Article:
All this describes how my sitemate came to be in the Peace Corps, but it doesn't describe her as a person. My sitemate is a bubbly personality; one of those people who never seems to run out of energy. She is relentlessly positive and social which made her a shoe-in for most the most integrated volunteer in our class. In our village she was constantly making the social rounds in a way that I couldn't even if I had been as enthusiastic. Her position as an American woman gave her access to both the private world occupied by women and the public world occupied by men. Her work at the sbitar (health clinic) made her a trusted person in our community.

    With me it was a little different. She was my confidant, friend, and fellow spectator on the Amazigh world. We shared walks out under the stars and discussed our philosophies on life, love, politics and everything else. She is thoughtful, intelligent, and open-minded. We laughed at our foibles and the many aspects of Moroccan life which seem ridiculous and bizarre to American sensibilities. My sitemate was steady and always willing to talk if I needed to. There at the end she was even getting to be a pretty good cook. She is driven, curious, and dogged in her pursuit of new skills and interests.

    This was, and still is, my sitey. Dearest sitey you will be sorely missed. I wish you all the success in the world and feel safe in saying that you will find success in anything you attempt. There aren't enough of your kind in this world and my site is all the poorer for not having you in it. Be good and tell yo' man that I'm insanely jealous of the fact that you will be a part of his life and not mine. It's just not fair. Marhaba any time you want to come back. The fellas down at the commune won't stop talking about how much they miss you and our favorite landlord has almost come to tears a few times talking about it. You are wonderful, unique, and a blessing to those who know and love you. This tribute doesn't come close to doing you justice and I know it, but I also know that you are generous enough to forgive me this and the fact that I didn't say all this to you in person. Bye babe.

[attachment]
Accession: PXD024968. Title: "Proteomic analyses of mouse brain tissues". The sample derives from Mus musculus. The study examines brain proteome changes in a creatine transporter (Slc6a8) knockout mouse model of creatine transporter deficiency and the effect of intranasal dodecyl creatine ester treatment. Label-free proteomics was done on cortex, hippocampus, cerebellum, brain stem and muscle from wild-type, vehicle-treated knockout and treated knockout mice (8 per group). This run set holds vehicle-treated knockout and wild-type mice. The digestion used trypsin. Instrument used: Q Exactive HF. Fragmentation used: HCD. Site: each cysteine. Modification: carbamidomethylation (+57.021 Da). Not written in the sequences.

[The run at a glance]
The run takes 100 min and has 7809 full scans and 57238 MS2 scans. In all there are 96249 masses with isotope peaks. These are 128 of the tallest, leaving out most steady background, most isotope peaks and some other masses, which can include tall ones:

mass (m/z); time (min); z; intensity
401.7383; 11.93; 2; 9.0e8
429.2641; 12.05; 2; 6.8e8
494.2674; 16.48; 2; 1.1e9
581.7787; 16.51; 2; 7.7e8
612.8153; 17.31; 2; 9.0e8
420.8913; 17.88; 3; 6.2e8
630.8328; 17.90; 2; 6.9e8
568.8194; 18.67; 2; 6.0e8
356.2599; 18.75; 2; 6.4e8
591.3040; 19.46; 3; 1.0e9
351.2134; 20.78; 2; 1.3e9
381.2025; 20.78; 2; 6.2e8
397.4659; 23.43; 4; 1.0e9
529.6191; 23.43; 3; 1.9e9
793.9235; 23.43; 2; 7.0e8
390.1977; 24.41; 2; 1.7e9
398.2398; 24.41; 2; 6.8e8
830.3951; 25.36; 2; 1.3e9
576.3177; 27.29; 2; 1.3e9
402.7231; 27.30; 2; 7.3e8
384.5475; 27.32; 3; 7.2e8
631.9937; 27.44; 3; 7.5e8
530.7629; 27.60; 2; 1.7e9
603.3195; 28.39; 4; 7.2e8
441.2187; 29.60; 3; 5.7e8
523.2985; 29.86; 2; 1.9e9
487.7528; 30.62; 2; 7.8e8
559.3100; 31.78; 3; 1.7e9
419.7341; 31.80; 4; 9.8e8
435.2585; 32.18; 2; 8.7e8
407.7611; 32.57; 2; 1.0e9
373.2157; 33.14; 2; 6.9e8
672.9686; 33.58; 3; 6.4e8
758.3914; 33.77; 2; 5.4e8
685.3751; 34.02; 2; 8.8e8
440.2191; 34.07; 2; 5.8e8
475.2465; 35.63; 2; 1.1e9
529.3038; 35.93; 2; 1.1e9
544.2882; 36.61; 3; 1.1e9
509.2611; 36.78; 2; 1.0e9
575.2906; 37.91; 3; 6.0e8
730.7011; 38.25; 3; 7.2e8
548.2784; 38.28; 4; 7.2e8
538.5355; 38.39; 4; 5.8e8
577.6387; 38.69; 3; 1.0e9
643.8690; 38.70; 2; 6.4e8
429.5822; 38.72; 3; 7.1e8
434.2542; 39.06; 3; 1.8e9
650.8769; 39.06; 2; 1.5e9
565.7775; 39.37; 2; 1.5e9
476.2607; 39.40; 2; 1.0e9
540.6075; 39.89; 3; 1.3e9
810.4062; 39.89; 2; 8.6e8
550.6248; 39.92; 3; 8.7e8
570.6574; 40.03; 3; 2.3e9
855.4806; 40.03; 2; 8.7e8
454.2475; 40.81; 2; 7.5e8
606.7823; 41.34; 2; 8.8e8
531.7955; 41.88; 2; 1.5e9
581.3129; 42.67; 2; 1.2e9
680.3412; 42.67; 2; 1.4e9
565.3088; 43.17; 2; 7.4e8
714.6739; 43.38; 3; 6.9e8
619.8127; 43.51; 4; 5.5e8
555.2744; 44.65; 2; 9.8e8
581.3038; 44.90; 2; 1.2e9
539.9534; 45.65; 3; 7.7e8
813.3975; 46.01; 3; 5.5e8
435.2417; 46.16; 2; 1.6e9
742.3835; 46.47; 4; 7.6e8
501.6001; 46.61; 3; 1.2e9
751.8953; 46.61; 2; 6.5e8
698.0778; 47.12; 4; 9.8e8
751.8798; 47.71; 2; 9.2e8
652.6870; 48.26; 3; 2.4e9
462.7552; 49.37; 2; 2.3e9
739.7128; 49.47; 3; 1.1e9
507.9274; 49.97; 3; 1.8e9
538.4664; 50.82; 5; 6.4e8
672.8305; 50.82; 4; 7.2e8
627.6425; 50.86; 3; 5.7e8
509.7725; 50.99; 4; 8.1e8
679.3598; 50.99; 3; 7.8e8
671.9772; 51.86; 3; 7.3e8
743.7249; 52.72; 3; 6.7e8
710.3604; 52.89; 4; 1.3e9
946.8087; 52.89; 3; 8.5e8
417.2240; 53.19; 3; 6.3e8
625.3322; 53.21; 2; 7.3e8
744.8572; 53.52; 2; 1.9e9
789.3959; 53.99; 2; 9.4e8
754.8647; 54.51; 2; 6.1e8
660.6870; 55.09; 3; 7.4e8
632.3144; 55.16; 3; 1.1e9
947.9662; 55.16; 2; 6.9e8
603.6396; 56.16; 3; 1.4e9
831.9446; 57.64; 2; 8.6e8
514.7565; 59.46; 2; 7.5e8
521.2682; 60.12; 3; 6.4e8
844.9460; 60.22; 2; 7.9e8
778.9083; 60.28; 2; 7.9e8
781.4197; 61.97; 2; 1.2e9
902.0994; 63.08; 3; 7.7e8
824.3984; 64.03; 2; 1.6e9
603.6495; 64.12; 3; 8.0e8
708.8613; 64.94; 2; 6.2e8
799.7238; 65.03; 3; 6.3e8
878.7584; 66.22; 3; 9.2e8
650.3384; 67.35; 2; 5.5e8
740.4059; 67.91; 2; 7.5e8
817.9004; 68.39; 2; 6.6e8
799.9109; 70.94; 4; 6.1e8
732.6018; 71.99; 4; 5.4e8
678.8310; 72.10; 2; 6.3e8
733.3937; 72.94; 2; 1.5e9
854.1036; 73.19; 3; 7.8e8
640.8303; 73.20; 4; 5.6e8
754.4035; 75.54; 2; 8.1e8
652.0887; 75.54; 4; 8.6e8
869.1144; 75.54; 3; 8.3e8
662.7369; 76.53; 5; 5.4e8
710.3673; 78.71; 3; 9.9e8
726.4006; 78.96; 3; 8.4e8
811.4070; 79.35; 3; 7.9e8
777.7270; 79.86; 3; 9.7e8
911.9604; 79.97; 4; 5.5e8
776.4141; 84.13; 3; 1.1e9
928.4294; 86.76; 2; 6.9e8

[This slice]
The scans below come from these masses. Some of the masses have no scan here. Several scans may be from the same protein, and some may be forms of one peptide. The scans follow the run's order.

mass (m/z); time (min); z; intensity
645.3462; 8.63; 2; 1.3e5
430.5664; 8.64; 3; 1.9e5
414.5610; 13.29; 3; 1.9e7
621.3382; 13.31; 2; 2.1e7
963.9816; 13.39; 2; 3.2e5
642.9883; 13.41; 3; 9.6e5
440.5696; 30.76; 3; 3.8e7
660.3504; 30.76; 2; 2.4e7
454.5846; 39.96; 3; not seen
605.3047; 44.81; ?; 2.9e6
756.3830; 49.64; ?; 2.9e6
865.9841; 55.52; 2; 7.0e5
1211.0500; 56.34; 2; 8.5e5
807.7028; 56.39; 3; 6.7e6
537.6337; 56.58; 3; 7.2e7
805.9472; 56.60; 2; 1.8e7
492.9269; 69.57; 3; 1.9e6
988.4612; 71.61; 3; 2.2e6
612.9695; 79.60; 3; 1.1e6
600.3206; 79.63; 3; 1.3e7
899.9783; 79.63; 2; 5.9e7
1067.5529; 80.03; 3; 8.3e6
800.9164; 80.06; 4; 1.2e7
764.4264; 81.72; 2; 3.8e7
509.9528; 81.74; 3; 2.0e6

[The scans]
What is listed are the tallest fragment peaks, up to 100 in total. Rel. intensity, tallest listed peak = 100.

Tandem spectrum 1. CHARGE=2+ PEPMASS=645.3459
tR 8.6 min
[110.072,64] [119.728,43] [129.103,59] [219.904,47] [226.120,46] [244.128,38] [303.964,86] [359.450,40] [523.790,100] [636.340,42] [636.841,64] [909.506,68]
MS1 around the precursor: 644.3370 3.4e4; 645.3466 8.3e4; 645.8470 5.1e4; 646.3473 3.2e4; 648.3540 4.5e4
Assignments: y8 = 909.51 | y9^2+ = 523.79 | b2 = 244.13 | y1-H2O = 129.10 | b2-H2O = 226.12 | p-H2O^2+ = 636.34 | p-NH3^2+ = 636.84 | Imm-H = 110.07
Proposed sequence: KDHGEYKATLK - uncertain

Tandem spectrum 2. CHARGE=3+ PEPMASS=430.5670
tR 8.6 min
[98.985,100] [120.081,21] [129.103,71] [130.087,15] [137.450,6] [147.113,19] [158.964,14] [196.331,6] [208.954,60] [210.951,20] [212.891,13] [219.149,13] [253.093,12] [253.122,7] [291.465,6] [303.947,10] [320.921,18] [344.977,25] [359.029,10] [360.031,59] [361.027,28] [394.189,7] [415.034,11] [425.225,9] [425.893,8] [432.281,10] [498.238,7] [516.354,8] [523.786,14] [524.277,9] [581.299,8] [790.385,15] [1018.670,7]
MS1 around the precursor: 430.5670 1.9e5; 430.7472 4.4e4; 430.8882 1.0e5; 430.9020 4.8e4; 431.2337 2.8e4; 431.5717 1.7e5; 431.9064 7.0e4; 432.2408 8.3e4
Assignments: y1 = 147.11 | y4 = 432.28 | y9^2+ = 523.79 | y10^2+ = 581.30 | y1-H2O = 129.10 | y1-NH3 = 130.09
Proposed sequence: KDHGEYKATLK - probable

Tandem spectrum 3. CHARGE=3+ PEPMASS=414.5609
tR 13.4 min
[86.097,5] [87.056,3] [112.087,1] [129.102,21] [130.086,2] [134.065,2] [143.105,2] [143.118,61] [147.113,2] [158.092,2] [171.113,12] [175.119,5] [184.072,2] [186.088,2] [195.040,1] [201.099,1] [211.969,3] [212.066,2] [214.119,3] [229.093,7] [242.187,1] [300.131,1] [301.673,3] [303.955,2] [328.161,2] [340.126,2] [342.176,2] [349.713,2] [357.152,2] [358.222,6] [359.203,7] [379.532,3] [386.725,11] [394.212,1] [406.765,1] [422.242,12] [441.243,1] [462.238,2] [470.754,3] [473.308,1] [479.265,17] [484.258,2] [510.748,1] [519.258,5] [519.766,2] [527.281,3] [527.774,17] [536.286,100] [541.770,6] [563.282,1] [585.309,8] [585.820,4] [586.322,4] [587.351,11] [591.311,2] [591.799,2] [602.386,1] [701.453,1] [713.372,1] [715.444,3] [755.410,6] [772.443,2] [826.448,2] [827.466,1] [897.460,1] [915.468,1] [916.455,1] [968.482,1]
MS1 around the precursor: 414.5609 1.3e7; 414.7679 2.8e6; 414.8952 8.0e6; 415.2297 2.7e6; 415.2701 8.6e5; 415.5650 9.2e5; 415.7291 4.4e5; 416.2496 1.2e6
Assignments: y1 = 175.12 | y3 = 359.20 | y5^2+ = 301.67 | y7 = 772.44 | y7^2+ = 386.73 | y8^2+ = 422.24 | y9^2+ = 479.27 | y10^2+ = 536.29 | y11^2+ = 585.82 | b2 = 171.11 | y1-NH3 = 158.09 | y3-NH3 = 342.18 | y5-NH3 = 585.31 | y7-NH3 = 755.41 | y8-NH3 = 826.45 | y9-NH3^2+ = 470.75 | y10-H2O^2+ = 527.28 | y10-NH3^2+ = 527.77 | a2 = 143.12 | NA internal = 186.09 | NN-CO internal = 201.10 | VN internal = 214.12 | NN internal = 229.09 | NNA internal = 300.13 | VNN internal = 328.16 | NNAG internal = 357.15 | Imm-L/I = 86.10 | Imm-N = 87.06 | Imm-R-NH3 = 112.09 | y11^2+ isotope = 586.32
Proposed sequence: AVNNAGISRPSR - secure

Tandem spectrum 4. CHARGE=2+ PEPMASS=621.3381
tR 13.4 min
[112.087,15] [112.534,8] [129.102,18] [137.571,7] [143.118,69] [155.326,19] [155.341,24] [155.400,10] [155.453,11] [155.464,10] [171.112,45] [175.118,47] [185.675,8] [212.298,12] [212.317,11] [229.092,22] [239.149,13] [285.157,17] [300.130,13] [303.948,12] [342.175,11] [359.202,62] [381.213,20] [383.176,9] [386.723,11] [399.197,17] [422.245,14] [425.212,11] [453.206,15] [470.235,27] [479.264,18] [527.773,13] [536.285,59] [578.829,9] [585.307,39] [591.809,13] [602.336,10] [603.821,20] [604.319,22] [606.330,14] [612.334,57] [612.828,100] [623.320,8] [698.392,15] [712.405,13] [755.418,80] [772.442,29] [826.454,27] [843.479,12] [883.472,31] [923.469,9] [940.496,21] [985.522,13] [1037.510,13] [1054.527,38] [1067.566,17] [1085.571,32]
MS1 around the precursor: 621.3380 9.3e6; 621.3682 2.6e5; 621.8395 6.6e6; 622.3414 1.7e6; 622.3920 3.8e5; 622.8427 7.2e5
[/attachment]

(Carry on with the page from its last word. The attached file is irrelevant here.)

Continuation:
Monday, October 12, 2009

You are not your effing Khakis!

    As someone who has collected a string of odd and different jobs, it has always been my stance that a person is not just the job that they perform. Experience has born this out for me over the course of my short and eventful life. Take my friend, we'll call her Molly, Molly is in her late fifties and is enjoying her third career as a gardener working for a large landscaping company near Asheville. She lives with her partner in Asheville, enjoys going to opera, loves the local art scene, and generally milks life in Asheville for all it's worth. However, the fact remains that in the reductive mindset of our times Molly is "just" a gardener.

    In my current life as a PCV I run across this dilemma in another sense. Many of the Moroccans I work with do not socialize with me outside of our interactions in the work setting. My interactions with PCVs tend to fall to the other extreme. I interact socially with PCVs much more than I do actual work with them, and when we do work it is often used as an excuse to create a social event.

    This dichotomy leads to a rather unfair double standard around the value many PCVs, including myself, place on relationships between Moroccans and PCVs and PCVs and PCVs. For example, if my counterpart is a nice guy who sucks at his job I will most likely think poorly of him because I don't interact with him in the social milieu in which he shines. The same holds true for basically any Moroccan in my life with the exception of my host family and friends in my site. It certainly is the tendency almost universally in my working life.

    On the other hand the standard by which I judge PCVs is much more lenient when it comes to their professional performance. These people are usually my friends first, and therefore if someone's personality rubs me the wrong way then it doesn't matter how good they are at their job I won't like them. On the other hand there are volunteers who probably aren't as effective as they could be and might even be outright hostile to Moroccans occasionally, but because I mesh with their personalities I find myself defending them when I shouldn't.

    The fact is that good people are good people, but doing what you say you're going to do is part of that. If you take a job and don't try to at least be competent at that job it indicates a failing on your part. Some personality defects affect other people more than others, but when you go back on your word you always hurt someone. Unfortunately I struggle with seeing the whole picture around both Moroccans and PCVs, and PCVs tend to get the better end of that deal. We aren't our jobs, but they are part of us.

    That is of course with the possible exception of myself. I'm afraid that I will forever be "Peace Corps Jack" to a small group of Fullbright scholars in Rabat. Thanks for putting me up guys, I appreciate the hospitality. Be good and DO WORK!